In the world of VFX, accurate data is king; and maintaining that data fidelity throughout the workflow plays a crucial role in final image quality.
One of the main reasons for compositing in linear space is that color math (image algebra) requires a proper “vector space” (i.e. scene referred linear with NO negative color primaries) to maintain a proper and predictable photo-accurate response throughout the various filters, color adjustments, layer interactions, etc.
Notice I mentioned filtering. When mipmapping a texture, we are doing exactly that so we want to make sure our image is linear *before* processing it to ensure the result is correct. So, this means we could either have a linear source image and mipmap it -or- promote an 8bit map to 16bit half float, then linearize it (because 8bits doesn’t have enough room to hold a proper linear representation), and then mipmap it. Either option will work but mipmapping a display referred (gammad) image and then leaving it to the render to degamma on the fly, *at render time*, is too late — the damage can not be undone. Your rendering equation is only as good as your least accurate data.
We’ll use this display referred image with very fine black and white stripes as our diffuse source color map to demonstrate:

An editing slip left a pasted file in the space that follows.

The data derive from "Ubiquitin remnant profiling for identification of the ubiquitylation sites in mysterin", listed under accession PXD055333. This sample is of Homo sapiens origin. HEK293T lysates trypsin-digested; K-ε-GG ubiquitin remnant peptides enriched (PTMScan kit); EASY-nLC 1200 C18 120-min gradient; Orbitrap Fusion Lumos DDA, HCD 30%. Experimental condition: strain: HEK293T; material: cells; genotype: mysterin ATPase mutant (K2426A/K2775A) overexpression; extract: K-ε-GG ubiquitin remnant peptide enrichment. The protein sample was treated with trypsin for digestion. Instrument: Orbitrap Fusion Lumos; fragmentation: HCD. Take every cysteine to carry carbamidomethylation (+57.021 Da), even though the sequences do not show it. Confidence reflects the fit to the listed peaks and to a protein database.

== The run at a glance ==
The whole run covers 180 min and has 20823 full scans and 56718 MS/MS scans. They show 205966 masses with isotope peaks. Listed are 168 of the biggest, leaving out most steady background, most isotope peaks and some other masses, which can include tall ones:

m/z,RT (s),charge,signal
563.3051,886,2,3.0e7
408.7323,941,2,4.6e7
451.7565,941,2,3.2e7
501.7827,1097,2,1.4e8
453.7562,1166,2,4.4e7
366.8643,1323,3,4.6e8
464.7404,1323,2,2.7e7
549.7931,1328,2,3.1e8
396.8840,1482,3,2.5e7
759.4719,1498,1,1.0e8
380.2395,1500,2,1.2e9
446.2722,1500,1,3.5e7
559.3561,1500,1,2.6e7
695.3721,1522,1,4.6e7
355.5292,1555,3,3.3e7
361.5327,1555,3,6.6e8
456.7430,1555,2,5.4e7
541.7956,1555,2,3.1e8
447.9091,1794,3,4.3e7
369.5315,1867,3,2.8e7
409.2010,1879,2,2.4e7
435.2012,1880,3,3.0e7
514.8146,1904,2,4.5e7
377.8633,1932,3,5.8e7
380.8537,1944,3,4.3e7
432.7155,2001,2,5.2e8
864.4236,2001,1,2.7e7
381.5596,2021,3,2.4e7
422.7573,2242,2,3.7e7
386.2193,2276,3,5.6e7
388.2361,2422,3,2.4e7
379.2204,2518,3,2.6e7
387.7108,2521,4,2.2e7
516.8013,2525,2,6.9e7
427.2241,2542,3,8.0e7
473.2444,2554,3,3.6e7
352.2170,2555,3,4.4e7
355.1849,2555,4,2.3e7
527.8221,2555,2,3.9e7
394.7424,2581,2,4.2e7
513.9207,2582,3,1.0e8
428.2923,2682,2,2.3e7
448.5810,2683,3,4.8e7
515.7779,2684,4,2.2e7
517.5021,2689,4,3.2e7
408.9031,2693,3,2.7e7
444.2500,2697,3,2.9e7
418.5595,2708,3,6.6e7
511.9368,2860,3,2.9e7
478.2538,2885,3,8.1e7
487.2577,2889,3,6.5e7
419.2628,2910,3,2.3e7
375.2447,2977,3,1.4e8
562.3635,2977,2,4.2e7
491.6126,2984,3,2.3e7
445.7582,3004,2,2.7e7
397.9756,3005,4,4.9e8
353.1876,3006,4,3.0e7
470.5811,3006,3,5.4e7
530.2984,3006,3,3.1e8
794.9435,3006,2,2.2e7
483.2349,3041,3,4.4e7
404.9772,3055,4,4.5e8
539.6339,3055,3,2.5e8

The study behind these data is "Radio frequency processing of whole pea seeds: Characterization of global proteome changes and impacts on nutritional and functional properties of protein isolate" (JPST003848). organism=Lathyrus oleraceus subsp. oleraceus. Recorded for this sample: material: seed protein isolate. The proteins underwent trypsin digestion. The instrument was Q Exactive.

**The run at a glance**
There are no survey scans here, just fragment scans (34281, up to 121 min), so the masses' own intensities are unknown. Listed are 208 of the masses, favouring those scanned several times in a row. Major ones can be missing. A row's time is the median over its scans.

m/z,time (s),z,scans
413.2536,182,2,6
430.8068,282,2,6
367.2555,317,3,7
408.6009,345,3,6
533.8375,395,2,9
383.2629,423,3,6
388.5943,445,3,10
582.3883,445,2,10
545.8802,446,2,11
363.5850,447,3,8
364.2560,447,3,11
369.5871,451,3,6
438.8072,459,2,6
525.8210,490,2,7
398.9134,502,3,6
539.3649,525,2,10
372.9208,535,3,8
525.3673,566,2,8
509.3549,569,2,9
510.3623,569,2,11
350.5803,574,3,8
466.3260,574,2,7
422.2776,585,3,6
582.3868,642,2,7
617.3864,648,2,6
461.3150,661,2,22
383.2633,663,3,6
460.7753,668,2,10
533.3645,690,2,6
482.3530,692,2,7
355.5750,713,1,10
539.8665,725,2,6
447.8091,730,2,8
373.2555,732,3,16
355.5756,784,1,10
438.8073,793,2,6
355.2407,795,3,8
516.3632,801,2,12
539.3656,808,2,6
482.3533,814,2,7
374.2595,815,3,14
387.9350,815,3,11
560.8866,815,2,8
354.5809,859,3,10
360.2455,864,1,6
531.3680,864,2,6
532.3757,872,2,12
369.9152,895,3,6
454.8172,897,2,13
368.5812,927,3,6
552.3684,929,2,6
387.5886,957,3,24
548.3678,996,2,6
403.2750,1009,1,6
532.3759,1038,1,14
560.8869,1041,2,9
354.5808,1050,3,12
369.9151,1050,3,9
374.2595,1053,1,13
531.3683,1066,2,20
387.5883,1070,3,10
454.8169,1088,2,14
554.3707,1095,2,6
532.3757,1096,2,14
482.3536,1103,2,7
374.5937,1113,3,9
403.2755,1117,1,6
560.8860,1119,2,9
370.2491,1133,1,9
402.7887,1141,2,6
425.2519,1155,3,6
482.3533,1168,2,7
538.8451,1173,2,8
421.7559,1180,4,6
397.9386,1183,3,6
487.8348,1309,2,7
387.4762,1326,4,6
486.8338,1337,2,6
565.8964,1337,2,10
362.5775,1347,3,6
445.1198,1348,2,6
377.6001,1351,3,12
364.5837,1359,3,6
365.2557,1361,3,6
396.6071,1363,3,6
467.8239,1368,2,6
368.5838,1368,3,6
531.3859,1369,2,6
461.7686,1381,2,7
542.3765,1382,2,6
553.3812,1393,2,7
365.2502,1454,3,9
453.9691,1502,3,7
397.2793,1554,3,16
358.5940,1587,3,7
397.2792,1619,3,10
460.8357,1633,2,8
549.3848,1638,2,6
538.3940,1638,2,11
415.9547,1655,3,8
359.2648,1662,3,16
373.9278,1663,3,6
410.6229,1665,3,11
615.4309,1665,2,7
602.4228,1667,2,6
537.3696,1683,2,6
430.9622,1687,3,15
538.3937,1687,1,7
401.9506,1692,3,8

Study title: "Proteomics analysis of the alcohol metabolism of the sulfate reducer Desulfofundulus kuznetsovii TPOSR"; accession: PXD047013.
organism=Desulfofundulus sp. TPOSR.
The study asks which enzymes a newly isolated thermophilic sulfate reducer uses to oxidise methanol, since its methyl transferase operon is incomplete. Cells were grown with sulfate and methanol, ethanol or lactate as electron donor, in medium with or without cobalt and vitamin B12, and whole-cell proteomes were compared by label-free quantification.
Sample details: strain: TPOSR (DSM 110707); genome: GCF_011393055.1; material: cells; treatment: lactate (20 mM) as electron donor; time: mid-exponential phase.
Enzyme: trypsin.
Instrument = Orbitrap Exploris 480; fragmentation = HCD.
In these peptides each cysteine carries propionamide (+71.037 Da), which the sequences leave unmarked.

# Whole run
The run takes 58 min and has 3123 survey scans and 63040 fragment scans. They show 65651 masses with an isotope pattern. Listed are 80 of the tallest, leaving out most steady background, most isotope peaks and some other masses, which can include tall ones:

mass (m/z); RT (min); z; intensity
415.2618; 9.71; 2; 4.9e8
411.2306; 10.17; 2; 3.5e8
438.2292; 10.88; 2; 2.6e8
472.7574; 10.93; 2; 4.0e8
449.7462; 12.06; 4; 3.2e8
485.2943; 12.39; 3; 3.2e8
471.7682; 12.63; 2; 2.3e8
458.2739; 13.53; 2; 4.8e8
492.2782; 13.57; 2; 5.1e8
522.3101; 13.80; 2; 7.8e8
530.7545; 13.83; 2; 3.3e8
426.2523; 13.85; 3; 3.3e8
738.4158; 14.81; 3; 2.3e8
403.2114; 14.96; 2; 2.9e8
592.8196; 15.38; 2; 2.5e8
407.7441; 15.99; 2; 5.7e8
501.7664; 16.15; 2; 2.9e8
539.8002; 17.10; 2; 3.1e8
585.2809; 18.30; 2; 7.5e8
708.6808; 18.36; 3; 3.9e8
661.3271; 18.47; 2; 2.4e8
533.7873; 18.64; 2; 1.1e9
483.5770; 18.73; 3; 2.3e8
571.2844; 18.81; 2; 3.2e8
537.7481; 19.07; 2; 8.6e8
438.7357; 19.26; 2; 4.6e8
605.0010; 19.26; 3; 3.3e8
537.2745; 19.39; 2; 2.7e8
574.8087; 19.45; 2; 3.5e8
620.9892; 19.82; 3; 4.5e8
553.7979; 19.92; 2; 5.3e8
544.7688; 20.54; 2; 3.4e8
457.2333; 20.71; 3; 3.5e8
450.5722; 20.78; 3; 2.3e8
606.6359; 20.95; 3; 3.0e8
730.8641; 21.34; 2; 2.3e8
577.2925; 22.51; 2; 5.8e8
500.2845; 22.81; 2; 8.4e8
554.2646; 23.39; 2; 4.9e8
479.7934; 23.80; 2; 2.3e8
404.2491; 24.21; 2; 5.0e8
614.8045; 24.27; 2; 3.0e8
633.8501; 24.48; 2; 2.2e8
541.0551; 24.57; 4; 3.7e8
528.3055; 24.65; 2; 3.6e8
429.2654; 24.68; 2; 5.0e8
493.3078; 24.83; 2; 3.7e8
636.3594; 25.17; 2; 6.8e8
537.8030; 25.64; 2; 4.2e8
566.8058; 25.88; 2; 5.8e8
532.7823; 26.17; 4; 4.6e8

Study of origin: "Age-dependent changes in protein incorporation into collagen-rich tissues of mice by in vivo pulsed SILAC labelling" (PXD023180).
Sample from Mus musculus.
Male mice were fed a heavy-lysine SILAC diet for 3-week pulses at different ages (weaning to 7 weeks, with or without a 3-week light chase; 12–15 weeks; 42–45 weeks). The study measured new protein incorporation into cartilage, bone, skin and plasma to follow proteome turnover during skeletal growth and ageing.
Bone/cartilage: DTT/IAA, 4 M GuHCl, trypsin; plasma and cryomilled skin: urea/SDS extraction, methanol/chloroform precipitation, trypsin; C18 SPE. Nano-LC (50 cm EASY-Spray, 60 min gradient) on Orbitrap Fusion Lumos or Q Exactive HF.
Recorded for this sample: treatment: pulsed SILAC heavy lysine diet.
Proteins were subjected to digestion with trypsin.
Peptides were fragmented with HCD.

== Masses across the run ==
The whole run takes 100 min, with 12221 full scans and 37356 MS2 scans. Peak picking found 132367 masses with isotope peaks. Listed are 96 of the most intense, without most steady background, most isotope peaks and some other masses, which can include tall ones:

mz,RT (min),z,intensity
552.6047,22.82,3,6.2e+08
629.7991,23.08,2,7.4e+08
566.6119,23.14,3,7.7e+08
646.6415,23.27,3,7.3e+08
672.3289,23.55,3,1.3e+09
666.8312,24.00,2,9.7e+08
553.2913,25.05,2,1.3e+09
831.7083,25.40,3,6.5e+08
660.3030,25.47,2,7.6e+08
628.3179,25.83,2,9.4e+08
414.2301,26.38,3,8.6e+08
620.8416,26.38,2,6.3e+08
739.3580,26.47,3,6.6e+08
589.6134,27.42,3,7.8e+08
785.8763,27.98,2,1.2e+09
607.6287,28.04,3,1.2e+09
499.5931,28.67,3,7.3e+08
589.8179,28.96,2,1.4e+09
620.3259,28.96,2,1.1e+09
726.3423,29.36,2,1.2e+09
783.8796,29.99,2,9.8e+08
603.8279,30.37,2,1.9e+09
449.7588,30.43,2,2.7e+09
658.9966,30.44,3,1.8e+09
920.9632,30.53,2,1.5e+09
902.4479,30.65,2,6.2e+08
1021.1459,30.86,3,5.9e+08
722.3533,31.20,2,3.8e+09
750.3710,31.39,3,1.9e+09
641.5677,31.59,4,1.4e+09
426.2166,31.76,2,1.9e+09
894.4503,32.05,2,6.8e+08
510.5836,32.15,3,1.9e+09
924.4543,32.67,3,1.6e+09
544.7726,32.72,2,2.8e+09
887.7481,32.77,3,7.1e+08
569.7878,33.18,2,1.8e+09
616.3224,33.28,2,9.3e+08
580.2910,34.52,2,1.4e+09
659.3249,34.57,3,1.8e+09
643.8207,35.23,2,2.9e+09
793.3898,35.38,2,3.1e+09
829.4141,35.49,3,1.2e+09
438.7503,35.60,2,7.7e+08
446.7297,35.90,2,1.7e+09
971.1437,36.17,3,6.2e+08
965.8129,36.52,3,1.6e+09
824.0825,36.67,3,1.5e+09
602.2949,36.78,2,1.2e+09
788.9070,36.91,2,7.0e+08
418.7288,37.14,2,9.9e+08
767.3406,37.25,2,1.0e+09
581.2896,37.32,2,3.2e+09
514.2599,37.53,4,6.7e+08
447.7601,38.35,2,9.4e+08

When the above image is mipmapped in linear space, the black and white lines average to 0.5 as soon as the image is scaled in half. Below, the first sub-image shows proper image algebra (please keep in mind, since the texture is now linear the image below has been gammad to display referred space to look correct on the web):
Conversely, when color maps are mipmapped outside of scene-referred linear space (i.e. the gamma is baked in, such as sRGB) bad image math ensues — the black and white lines should NOT average out to 0.21404:
*** EXTRA GOTCHA: To add insult to injury, when image math errors are present in the sub images of a mipmip, they often go unnoticed because the TOP level image appears correct! Only the sub-images show the traits of improper filtering.
- One quick way to confirm your mipmaps is to load your mipmapped texture in the OpenImageIO’s “iv” tool and cycle through the mipmap levels.